Connected Passivity And The Internet Of Things In A Symbology World

For a long time, barcode identification type symbols (linear barcodes, PDF417, 2-D/QR Codes, 3-D/PM Codes) have been an accepted way to keep track of the movement of objects, identifying content and pricing, and a really good way of processing transactions in a business environment for efficiency and profit.

Through the advent of radio signal enabled personal communications devices with a camera (computers, phones, smartphones, and etc.), businesses found many ways to reach out and grab the attention of consumers by connecting them to promotional and other functional ways to reach out to generate sales/brand loyalty in a connected environment.

When one combines the expansion of cloud services as a way to further connect people with the control and access to information of the world around them, this "Internet Of Things" TCPIP address environment is beginning to include ... well, everything active, and more importantly ... inactive.

This issue of inactive/passivity of an object may be part of the reason barcodes are among the top technologies considered necessary to enable the IoT, according to a survey commissioned by Zebra Technologies and conducted by Forrester Consulting.  Image Credit: Forrester Consulting via

This excerpted and edited from Information Week -

The Internet of (Passive) Things
IoT is not only about sensors, actuators, and connected thermostats - manufacturers need to incorporate all bar-coded products into their plans
By Lori MacVittie - 7/23/2014 | 09:06 AM - InformationWeek

As someone who suffers from celiac disease, I rely on all sorts of tricks to ensure I don't accidentally become "glutenized" (as my six-year-old calls it). One of those tools is an app on my iPhone that reads a barcode and then consults a database to determine whether or not the product in question is safe -- meaning it does not contain gluten.

The effectiveness of this app relies on two things: the people who maintain the barcode database, and the reliability of the information provided by the manufacturer. While it's not perfect because of the tenuous relationship between the two, the lag time involved in updating product information, and the confusion as to what constitutes "gluten-free" across the food industry, I generally listen to the app. If it indicates there might be gluten in a product, I don't buy it. Period.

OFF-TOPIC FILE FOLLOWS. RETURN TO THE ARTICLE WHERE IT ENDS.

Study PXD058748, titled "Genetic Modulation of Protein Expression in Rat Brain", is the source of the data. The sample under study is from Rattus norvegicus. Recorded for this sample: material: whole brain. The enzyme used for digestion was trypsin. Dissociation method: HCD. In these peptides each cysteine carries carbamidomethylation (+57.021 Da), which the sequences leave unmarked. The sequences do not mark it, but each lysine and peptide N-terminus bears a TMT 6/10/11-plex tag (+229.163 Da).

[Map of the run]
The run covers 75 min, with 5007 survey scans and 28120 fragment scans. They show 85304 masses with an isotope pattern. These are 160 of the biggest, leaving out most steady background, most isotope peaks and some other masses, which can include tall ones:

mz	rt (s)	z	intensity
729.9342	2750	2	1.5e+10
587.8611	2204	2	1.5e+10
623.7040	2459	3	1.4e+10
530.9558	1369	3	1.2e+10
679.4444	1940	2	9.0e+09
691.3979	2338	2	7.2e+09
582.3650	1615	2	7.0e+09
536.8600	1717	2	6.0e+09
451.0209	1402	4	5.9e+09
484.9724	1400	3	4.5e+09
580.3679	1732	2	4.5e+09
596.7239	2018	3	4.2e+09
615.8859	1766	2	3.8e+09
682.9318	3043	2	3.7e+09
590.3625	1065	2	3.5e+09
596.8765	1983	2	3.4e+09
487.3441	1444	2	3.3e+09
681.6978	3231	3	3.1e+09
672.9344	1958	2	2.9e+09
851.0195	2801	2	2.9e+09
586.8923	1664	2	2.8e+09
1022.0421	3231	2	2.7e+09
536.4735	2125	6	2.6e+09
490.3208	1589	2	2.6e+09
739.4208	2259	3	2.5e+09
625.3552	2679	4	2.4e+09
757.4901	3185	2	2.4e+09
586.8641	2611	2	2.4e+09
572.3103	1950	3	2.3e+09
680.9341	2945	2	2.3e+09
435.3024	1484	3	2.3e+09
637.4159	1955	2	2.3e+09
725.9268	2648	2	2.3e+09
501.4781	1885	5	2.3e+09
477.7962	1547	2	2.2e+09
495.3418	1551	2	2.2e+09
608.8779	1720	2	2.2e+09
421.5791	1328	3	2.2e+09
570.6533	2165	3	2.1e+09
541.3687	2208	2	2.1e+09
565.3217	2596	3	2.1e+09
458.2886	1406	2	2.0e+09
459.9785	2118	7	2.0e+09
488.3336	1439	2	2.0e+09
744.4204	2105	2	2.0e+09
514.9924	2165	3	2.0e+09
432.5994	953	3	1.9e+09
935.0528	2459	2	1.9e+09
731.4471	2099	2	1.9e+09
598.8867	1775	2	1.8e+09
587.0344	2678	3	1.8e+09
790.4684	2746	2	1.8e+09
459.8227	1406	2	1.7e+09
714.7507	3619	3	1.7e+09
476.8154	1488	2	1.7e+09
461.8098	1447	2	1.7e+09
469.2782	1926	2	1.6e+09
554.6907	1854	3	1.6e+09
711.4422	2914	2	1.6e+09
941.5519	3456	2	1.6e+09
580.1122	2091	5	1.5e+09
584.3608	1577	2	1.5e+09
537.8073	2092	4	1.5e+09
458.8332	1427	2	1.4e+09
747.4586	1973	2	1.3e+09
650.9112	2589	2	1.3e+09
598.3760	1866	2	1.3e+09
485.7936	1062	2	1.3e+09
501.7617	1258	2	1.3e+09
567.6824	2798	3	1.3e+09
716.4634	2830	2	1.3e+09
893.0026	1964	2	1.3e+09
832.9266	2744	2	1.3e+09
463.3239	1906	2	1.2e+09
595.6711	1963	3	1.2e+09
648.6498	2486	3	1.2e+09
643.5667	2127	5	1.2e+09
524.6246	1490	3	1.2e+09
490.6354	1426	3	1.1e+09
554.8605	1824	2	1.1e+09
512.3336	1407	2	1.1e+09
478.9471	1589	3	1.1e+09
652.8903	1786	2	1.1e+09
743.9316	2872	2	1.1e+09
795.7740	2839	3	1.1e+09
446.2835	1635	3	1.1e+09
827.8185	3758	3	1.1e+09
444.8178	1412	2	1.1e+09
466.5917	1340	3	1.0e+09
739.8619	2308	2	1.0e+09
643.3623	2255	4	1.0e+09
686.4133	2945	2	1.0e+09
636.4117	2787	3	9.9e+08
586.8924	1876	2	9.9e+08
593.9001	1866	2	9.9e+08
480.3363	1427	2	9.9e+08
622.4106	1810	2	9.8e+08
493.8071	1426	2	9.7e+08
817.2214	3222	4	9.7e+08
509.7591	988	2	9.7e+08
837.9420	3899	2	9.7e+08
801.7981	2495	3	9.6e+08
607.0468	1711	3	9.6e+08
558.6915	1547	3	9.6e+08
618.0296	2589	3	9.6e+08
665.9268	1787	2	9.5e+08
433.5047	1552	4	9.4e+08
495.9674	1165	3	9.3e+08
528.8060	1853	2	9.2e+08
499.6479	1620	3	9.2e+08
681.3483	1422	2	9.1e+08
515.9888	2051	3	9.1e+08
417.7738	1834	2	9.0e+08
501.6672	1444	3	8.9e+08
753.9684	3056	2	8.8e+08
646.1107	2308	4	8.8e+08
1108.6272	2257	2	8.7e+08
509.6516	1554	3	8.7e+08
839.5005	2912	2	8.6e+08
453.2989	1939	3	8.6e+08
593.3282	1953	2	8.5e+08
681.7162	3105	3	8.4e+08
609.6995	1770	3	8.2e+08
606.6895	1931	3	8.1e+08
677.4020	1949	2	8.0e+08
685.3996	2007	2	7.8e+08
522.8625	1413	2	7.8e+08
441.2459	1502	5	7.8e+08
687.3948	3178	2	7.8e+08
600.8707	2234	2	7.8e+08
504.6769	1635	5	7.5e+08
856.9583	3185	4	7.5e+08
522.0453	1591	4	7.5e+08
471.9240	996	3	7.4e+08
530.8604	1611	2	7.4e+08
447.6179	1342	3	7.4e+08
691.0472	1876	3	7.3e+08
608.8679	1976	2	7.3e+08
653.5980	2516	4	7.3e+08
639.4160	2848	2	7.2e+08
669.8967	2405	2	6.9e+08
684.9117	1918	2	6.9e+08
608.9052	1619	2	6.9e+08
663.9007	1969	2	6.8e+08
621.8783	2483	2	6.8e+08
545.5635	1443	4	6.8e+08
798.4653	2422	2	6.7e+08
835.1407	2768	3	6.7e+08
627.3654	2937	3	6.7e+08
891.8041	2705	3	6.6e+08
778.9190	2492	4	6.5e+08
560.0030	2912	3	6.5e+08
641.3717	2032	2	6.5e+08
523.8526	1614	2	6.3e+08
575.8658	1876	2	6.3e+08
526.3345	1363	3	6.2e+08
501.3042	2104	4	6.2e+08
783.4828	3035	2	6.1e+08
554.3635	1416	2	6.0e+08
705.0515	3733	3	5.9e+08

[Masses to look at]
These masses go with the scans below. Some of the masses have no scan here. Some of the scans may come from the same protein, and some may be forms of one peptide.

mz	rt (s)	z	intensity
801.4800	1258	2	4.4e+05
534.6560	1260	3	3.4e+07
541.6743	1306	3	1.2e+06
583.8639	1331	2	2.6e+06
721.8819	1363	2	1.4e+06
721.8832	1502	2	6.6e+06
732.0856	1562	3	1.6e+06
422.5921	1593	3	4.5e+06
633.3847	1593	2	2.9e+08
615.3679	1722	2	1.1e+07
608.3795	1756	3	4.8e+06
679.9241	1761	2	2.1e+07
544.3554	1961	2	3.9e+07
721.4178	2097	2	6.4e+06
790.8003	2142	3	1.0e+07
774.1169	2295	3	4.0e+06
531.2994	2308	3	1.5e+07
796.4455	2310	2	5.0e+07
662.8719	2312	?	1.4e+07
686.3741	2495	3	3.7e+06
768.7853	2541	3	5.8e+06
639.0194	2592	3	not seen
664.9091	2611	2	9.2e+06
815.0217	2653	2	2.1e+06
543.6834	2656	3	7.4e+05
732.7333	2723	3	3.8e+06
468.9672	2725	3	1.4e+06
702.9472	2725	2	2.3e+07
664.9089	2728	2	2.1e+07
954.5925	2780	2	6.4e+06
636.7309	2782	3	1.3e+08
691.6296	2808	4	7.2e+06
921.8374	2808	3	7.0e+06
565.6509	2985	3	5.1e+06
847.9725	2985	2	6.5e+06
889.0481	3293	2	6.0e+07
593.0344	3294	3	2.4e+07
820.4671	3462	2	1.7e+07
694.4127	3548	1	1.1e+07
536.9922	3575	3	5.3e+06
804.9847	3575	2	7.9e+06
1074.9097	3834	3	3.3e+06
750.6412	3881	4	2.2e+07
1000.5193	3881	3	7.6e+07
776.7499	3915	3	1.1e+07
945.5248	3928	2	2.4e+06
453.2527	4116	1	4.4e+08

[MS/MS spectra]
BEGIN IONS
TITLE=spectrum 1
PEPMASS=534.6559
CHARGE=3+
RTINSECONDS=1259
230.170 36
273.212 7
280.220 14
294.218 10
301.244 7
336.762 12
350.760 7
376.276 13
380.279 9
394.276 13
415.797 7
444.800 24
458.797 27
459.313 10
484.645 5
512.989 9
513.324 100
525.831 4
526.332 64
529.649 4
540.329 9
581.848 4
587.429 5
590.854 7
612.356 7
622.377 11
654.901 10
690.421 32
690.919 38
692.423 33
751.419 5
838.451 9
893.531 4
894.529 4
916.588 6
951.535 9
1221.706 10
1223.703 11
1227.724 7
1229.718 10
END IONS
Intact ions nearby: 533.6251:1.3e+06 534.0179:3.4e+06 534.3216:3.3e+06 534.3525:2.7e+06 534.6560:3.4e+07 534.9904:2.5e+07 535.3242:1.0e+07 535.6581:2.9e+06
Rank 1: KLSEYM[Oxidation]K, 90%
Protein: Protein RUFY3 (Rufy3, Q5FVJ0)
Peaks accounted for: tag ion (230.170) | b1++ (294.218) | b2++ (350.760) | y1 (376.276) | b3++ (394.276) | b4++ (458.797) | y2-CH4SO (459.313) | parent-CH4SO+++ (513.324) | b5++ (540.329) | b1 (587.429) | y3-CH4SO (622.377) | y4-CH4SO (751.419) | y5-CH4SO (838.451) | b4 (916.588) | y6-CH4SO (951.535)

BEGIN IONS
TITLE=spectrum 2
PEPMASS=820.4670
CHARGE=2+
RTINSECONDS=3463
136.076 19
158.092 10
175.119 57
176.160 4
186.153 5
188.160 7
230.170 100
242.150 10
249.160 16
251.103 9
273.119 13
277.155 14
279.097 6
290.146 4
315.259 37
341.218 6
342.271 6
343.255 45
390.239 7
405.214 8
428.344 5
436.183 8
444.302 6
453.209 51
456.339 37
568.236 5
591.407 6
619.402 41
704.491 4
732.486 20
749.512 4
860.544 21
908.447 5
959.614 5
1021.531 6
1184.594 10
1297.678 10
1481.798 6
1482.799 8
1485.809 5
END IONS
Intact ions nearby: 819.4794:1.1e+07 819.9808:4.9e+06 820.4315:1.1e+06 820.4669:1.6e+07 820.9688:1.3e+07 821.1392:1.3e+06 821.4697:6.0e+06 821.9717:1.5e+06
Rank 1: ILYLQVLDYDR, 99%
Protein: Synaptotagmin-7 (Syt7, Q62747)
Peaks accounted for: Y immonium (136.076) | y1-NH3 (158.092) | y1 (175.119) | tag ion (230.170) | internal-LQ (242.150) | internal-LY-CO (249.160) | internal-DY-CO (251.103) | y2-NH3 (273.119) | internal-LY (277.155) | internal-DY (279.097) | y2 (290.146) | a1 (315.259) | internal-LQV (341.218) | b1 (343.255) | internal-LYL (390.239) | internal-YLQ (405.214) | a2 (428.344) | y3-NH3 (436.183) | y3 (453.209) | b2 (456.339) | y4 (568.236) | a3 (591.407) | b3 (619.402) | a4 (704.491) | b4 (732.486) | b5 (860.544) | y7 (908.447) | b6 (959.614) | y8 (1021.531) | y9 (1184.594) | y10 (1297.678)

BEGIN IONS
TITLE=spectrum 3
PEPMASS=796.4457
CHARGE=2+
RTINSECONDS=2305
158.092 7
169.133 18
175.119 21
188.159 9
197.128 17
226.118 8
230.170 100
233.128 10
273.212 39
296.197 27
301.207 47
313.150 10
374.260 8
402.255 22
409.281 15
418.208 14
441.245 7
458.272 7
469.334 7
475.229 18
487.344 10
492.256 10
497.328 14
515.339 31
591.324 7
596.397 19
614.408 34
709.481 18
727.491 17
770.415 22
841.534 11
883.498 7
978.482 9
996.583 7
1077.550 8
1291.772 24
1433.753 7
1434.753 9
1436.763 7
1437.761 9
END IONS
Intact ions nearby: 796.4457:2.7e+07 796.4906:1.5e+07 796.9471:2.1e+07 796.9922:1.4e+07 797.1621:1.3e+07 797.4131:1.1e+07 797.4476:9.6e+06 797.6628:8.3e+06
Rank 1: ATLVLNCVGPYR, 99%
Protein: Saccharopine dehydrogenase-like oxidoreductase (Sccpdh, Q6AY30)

Now, many folks won't consider this app and its backend process part of the Internet of Things. The products themselves are not in any way "connected" to the Internet or any mobile network, nor does the application communicate directly in any way with the products. I must manually scan the bar code to initiate communication between the app and its database (which lives somewhere "out there" on the Internet) to determine whether or not I should purchase a given product.

But just because it's not directly connected does not mean it's not a part of the big picture. The fact is, it isn't feasible to sensor- or Internet-enable everything. Food is clearly one of those categories that simply wouldn't be cost effective or realistic to connect directly to the Internet of Things. But that doesn't mean food -- and other consumables -- can't participate via other directly connected "things."
Barcodes, QR codes, or any kind of "code" imprinted on a product can certainly participate in the IoT, albeit in passive mode. That means they are not constantly active; they must be brought into the conversation through the use of some other connected device.